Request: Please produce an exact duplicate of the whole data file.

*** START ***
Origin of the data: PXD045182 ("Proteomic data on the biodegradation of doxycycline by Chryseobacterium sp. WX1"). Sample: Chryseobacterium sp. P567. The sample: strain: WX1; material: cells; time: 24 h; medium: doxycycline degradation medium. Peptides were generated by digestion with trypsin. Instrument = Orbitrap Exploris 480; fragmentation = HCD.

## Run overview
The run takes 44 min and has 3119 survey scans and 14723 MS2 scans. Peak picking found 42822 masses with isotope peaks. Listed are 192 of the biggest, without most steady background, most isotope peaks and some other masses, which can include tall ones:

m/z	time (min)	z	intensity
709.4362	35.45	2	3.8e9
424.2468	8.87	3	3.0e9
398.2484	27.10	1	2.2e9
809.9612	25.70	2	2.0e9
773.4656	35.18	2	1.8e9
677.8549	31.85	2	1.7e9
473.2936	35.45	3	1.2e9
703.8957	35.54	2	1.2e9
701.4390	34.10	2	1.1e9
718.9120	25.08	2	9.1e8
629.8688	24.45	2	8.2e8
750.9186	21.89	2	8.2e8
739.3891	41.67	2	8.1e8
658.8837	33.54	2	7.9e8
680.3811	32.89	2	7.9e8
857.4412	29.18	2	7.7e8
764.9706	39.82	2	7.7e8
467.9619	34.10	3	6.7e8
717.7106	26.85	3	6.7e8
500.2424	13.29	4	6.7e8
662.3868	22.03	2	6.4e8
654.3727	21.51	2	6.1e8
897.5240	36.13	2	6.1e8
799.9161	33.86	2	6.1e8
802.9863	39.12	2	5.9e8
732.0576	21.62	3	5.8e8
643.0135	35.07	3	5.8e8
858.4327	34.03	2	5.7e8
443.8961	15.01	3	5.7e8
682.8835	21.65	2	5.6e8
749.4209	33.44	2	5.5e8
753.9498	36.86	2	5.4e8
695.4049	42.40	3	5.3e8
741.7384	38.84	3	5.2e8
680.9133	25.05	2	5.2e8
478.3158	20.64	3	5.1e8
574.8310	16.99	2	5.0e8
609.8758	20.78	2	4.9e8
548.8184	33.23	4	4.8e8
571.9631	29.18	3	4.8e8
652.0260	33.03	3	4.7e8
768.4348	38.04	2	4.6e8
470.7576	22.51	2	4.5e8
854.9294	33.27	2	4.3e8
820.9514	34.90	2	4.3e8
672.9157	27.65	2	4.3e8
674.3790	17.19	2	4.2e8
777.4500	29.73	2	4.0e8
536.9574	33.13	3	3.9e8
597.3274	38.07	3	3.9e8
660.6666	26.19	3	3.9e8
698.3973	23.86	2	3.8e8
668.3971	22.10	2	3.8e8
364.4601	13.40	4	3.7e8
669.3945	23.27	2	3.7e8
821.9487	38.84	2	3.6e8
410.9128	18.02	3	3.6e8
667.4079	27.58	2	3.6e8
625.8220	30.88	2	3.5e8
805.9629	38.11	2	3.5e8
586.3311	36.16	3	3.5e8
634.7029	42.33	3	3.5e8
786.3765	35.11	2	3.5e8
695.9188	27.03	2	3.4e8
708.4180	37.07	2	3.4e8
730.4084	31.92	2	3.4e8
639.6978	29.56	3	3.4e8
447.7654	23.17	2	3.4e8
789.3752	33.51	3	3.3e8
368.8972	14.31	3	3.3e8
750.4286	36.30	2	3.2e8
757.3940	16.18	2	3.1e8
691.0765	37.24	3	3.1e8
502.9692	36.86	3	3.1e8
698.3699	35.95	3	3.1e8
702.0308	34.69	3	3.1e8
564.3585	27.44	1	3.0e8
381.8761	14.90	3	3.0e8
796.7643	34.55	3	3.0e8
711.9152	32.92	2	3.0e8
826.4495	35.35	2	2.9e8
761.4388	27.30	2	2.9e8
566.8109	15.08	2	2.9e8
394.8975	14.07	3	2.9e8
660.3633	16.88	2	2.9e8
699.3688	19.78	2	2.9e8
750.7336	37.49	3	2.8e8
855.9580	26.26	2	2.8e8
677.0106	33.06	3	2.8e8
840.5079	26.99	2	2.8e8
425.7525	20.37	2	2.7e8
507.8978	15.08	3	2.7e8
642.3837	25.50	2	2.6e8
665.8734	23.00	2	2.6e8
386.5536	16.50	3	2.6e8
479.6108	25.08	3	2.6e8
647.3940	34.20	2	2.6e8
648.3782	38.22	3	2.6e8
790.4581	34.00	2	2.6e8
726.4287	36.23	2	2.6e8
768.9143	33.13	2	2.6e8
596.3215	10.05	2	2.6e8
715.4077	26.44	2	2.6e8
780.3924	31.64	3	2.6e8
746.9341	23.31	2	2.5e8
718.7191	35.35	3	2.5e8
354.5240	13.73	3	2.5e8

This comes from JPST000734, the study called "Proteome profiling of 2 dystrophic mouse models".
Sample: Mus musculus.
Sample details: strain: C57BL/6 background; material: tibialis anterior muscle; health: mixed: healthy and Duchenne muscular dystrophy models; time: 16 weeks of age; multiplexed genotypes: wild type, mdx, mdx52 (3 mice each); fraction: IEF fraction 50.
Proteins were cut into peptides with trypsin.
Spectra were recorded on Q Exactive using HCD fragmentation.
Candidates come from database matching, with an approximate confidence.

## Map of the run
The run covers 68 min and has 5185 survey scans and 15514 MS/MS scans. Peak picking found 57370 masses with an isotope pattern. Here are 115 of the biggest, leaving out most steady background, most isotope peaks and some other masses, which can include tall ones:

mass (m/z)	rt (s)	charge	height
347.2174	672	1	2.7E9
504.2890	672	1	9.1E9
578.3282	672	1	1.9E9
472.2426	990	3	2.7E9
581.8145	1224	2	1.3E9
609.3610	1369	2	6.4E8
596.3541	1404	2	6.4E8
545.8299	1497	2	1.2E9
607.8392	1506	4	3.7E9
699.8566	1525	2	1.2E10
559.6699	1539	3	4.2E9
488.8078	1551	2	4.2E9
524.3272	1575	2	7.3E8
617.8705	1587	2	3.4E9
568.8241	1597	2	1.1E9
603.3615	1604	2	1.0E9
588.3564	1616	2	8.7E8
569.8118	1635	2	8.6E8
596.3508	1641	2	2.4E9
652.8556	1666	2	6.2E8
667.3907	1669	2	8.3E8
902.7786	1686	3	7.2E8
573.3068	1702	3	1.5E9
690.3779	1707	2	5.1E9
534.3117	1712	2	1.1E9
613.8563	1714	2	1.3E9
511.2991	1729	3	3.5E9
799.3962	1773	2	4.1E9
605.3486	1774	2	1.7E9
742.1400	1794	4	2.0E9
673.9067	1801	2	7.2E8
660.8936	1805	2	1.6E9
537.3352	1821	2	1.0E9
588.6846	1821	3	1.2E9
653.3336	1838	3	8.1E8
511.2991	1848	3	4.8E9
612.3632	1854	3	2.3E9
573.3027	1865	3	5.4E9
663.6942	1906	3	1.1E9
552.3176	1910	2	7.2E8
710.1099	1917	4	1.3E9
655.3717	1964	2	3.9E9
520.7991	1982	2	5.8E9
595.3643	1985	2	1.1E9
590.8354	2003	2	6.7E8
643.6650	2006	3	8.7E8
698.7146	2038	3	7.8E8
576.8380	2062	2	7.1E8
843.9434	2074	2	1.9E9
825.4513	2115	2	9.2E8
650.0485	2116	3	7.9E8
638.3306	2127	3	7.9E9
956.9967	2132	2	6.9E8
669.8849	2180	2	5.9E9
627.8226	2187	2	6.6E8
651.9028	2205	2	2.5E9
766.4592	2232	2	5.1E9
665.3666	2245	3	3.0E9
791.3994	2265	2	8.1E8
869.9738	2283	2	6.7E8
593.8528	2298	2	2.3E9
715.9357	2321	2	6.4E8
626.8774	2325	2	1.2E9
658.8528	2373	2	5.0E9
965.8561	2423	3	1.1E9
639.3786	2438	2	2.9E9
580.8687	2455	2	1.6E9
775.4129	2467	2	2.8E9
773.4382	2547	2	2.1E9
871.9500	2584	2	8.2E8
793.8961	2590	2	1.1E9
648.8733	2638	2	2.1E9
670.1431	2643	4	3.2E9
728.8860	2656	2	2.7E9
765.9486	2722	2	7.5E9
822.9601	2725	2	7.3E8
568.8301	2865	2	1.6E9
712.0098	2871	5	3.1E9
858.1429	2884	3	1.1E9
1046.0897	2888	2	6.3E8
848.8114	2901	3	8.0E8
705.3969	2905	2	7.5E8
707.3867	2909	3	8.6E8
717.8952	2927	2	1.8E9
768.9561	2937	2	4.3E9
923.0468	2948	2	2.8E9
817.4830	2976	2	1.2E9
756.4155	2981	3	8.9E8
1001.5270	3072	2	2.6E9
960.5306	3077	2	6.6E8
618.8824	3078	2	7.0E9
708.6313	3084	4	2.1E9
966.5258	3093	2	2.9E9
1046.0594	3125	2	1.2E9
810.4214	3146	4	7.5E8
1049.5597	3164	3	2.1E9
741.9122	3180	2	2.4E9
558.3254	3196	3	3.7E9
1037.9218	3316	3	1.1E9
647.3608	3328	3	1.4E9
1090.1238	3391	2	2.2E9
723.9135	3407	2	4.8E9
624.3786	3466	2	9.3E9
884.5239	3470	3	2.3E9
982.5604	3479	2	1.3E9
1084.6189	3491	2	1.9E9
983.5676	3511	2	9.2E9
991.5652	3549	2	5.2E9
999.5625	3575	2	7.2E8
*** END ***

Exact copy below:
Origin of the data: PXD045182 ("Proteomic data on the biodegradation of doxycycline by Chryseobacterium sp. WX1"). Sample: Chryseobacterium sp. P567. The sample: strain: WX1; material: cells; time: 24 h; medium: doxycycline degradation medium. Peptides were generated by digestion with trypsin. Instrument = Orbitrap Exploris 480; fragmentation = HCD.

## Run overview
The run takes 44 min and has 3119 survey scans and 14723 MS2 scans. Peak picking found 42822 masses with isotope peaks. Listed are 192 of the biggest, without most steady background, most isotope peaks and some other masses, which can include tall ones:

m/z	time (min)	z	intensity
709.4362	35.45	2	3.8e9
424.2468	8.87	3	3.0e9
398.2484	27.10	1	2.2e9
809.9612	25.70	2	2.0e9
773.4656	35.18	2	1.8e9
677.8549	31.85	2	1.7e9
473.2936	35.45	3	1.2e9
703.8957	35.54	2	1.2e9
701.4390	34.10	2	1.1e9
718.9120	25.08	2	9.1e8
629.8688	24.45	2	8.2e8
750.9186	21.89	2	8.2e8
739.3891	41.67	2	8.1e8
658.8837	33.54	2	7.9e8
680.3811	32.89	2	7.9e8
857.4412	29.18	2	7.7e8
764.9706	39.82	2	7.7e8
467.9619	34.10	3	6.7e8
717.7106	26.85	3	6.7e8
500.2424	13.29	4	6.7e8
662.3868	22.03	2	6.4e8
654.3727	21.51	2	6.1e8
897.5240	36.13	2	6.1e8
799.9161	33.86	2	6.1e8
802.9863	39.12	2	5.9e8
732.0576	21.62	3	5.8e8
643.0135	35.07	3	5.8e8
858.4327	34.03	2	5.7e8
443.8961	15.01	3	5.7e8
682.8835	21.65	2	5.6e8
749.4209	33.44	2	5.5e8
753.9498	36.86	2	5.4e8
695.4049	42.40	3	5.3e8
741.7384	38.84	3	5.2e8
680.9133	25.05	2	5.2e8
478.3158	20.64	3	5.1e8
574.8310	16.99	2	5.0e8
609.8758	20.78	2	4.9e8
548.8184	33.23	4	4.8e8
571.9631	29.18	3	4.8e8
652.0260	33.03	3	4.7e8
768.4348	38.04	2	4.6e8
470.7576	22.51	2	4.5e8
854.9294	33.27	2	4.3e8
820.9514	34.90	2	4.3e8
672.9157	27.65	2	4.3e8
674.3790	17.19	2	4.2e8
777.4500	29.73	2	4.0e8
536.9574	33.13	3	3.9e8
597.3274	38.07	3	3.9e8
660.6666	26.19	3	3.9e8
698.3973	23.86	2	3.8e8
668.3971	22.10	2	3.8e8
364.4601	13.40	4	3.7e8
669.3945	23.27	2	3.7e8
821.9487	38.84	2	3.6e8
410.9128	18.02	3	3.6e8
667.4079	27.58	2	3.6e8
625.8220	30.88	2	3.5e8
805.9629	38.11	2	3.5e8
586.3311	36.16	3	3.5e8
634.7029	42.33	3	3.5e8
786.3765	35.11	2	3.5e8
695.9188	27.03	2	3.4e8
708.4180	37.07	2	3.4e8
730.4084	31.92	2	3.4e8
639.6978	29.56	3	3.4e8
447.7654	23.17	2	3.4e8
789.3752	33.51	3	3.3e8
368.8972	14.31	3	3.3e8
750.4286	36.30	2	3.2e8
757.3940	16.18	2	3.1e8
691.0765	37.24	3	3.1e8
502.9692	36.86	3	3.1e8
698.3699	35.95	3	3.1e8
702.0308	34.69	3	3.1e8
564.3585	27.44	1	3.0e8
381.8761	14.90	3	3.0e8
796.7643	34.55	3	3.0e8
711.9152	32.92	2	3.0e8
826.4495	35.35	2	2.9e8
761.4388	27.30	2	2.9e8
566.8109	15.08	2	2.9e8
394.8975	14.07	3	2.9e8
660.3633	16.88	2	2.9e8
699.3688	19.78	2	2.9e8
750.7336	37.49	3	2.8e8
855.9580	26.26	2	2.8e8
677.0106	33.06	3	2.8e8
840.5079	26.99	2	2.8e8
425.7525	20.37	2	2.7e8
507.8978	15.08	3	2.7e8
642.3837	25.50	2	2.6e8
665.8734	23.00	2	2.6e8
386.5536	16.50	3	2.6e8
479.6108	25.08	3	2.6e8
647.3940	34.20	2	2.6e8
648.3782	38.22	3	2.6e8
790.4581	34.00	2	2.6e8
726.4287	36.23	2	2.6e8
768.9143	33.13	2	2.6e8
596.3215	10.05	2	2.6e8
715.4077	26.44	2	2.6e8
780.3924	31.64	3	2.6e8
746.9341	23.31	2	2.5e8
718.7191	35.35	3	2.5e8
354.5240	13.73	3	2.5e8

This comes from JPST000734, the study called "Proteome profiling of 2 dystrophic mouse models".
Sample: Mus musculus.
Sample details: strain: C57BL/6 background; material: tibialis anterior muscle; health: mixed: healthy and Duchenne muscular dystrophy models; time: 16 weeks of age; multiplexed genotypes: wild type, mdx, mdx52 (3 mice each); fraction: IEF fraction 50.
Proteins were cut into peptides with trypsin.
Spectra were recorded on Q Exactive using HCD fragmentation.
Candidates come from database matching, with an approximate confidence.

## Map of the run
The run covers 68 min and has 5185 survey scans and 15514 MS/MS scans. Peak picking found 57370 masses with an isotope pattern. Here are 115 of the biggest, leaving out most steady background, most isotope peaks and some other masses, which can include tall ones:

mass (m/z)	rt (s)	charge	height
347.2174	672	1	2.7E9
504.2890	672	1	9.1E9
578.3282	672	1	1.9E9
472.2426	990	3	2.7E9
581.8145	1224	2	1.3E9
609.3610	1369	2	6.4E8
596.3541	1404	2	6.4E8
545.8299	1497	2	1.2E9
607.8392	1506	4	3.7E9
699.8566	1525	2	1.2E10
559.6699	1539	3	4.2E9
488.8078	1551	2	4.2E9
524.3272	1575	2	7.3E8
617.8705	1587	2	3.4E9
568.8241	1597	2	1.1E9
603.3615	1604	2	1.0E9
588.3564	1616	2	8.7E8
569.8118	1635	2	8.6E8
596.3508	1641	2	2.4E9
652.8556	1666	2	6.2E8
667.3907	1669	2	8.3E8
902.7786	1686	3	7.2E8
573.3068	1702	3	1.5E9
690.3779	1707	2	5.1E9
534.3117	1712	2	1.1E9
613.8563	1714	2	1.3E9
511.2991	1729	3	3.5E9
799.3962	1773	2	4.1E9
605.3486	1774	2	1.7E9
742.1400	1794	4	2.0E9
673.9067	1801	2	7.2E8
660.8936	1805	2	1.6E9
537.3352	1821	2	1.0E9
588.6846	1821	3	1.2E9
653.3336	1838	3	8.1E8
511.2991	1848	3	4.8E9
612.3632	1854	3	2.3E9
573.3027	1865	3	5.4E9
663.6942	1906	3	1.1E9
552.3176	1910	2	7.2E8
710.1099	1917	4	1.3E9
655.3717	1964	2	3.9E9
520.7991	1982	2	5.8E9
595.3643	1985	2	1.1E9
590.8354	2003	2	6.7E8
643.6650	2006	3	8.7E8
698.7146	2038	3	7.8E8
576.8380	2062	2	7.1E8
843.9434	2074	2	1.9E9
825.4513	2115	2	9.2E8
650.0485	2116	3	7.9E8
638.3306	2127	3	7.9E9
956.9967	2132	2	6.9E8
669.8849	2180	2	5.9E9
627.8226	2187	2	6.6E8
651.9028	2205	2	2.5E9
766.4592	2232	2	5.1E9
665.3666	2245	3	3.0E9
791.3994	2265	2	8.1E8
869.9738	2283	2	6.7E8
593.8528	2298	2	2.3E9
715.9357	2321	2	6.4E8
626.8774	2325	2	1.2E9
658.8528	2373	2	5.0E9
965.8561	2423	3	1.1E9
639.3786	2438	2	2.9E9
580.8687	2455	2	1.6E9
775.4129	2467	2	2.8E9
773.4382	2547	2	2.1E9
871.9500	2584	2	8.2E8
793.8961	2590	2	1.1E9
648.8733	2638	2	2.1E9
670.1431	2643	4	3.2E9
728.8860	2656	2	2.7E9
765.9486	2722	2	7.5E9
822.9601	2725	2	7.3E8
568.8301	2865	2	1.6E9
712.0098	2871	5	3.1E9
858.1429	2884	3	1.1E9
1046.0897	2888	2	6.3E8
848.8114	2901	3	8.0E8
705.3969	2905	2	7.5E8
707.3867	2909	3	8.6E8
717.8952	2927	2	1.8E9
768.9561	2937	2	4.3E9
923.0468	2948	2	2.8E9
817.4830	2976	2	1.2E9
756.4155	2981	3	8.9E8
1001.5270	3072	2	2.6E9
960.5306	3077	2	6.6E8
618.8824	3078	2	7.0E9
708.6313	3084	4	2.1E9
966.5258	3093	2	2.9E9
1046.0594	3125	2	1.2E9
810.4214	3146	4	7.5E8
1049.5597	3164	3	2.1E9
741.9122	3180	2	2.4E9
558.3254	3196	3	3.7E9
1037.9218	3316	3	1.1E9
647.3608	3328	3	1.4E9
1090.1238	3391	2	2.2E9
723.9135	3407	2	4.8E9
624.3786	3466	2	9.3E9
884.5239	3470	3	2.3E9
982.5604	3479	2	1.3E9
1084.6189	3491	2	1.9E9
983.5676	3511	2	9.2E9
991.5652	3549	2	5.2E9
999.5625	3575	2	7.2E8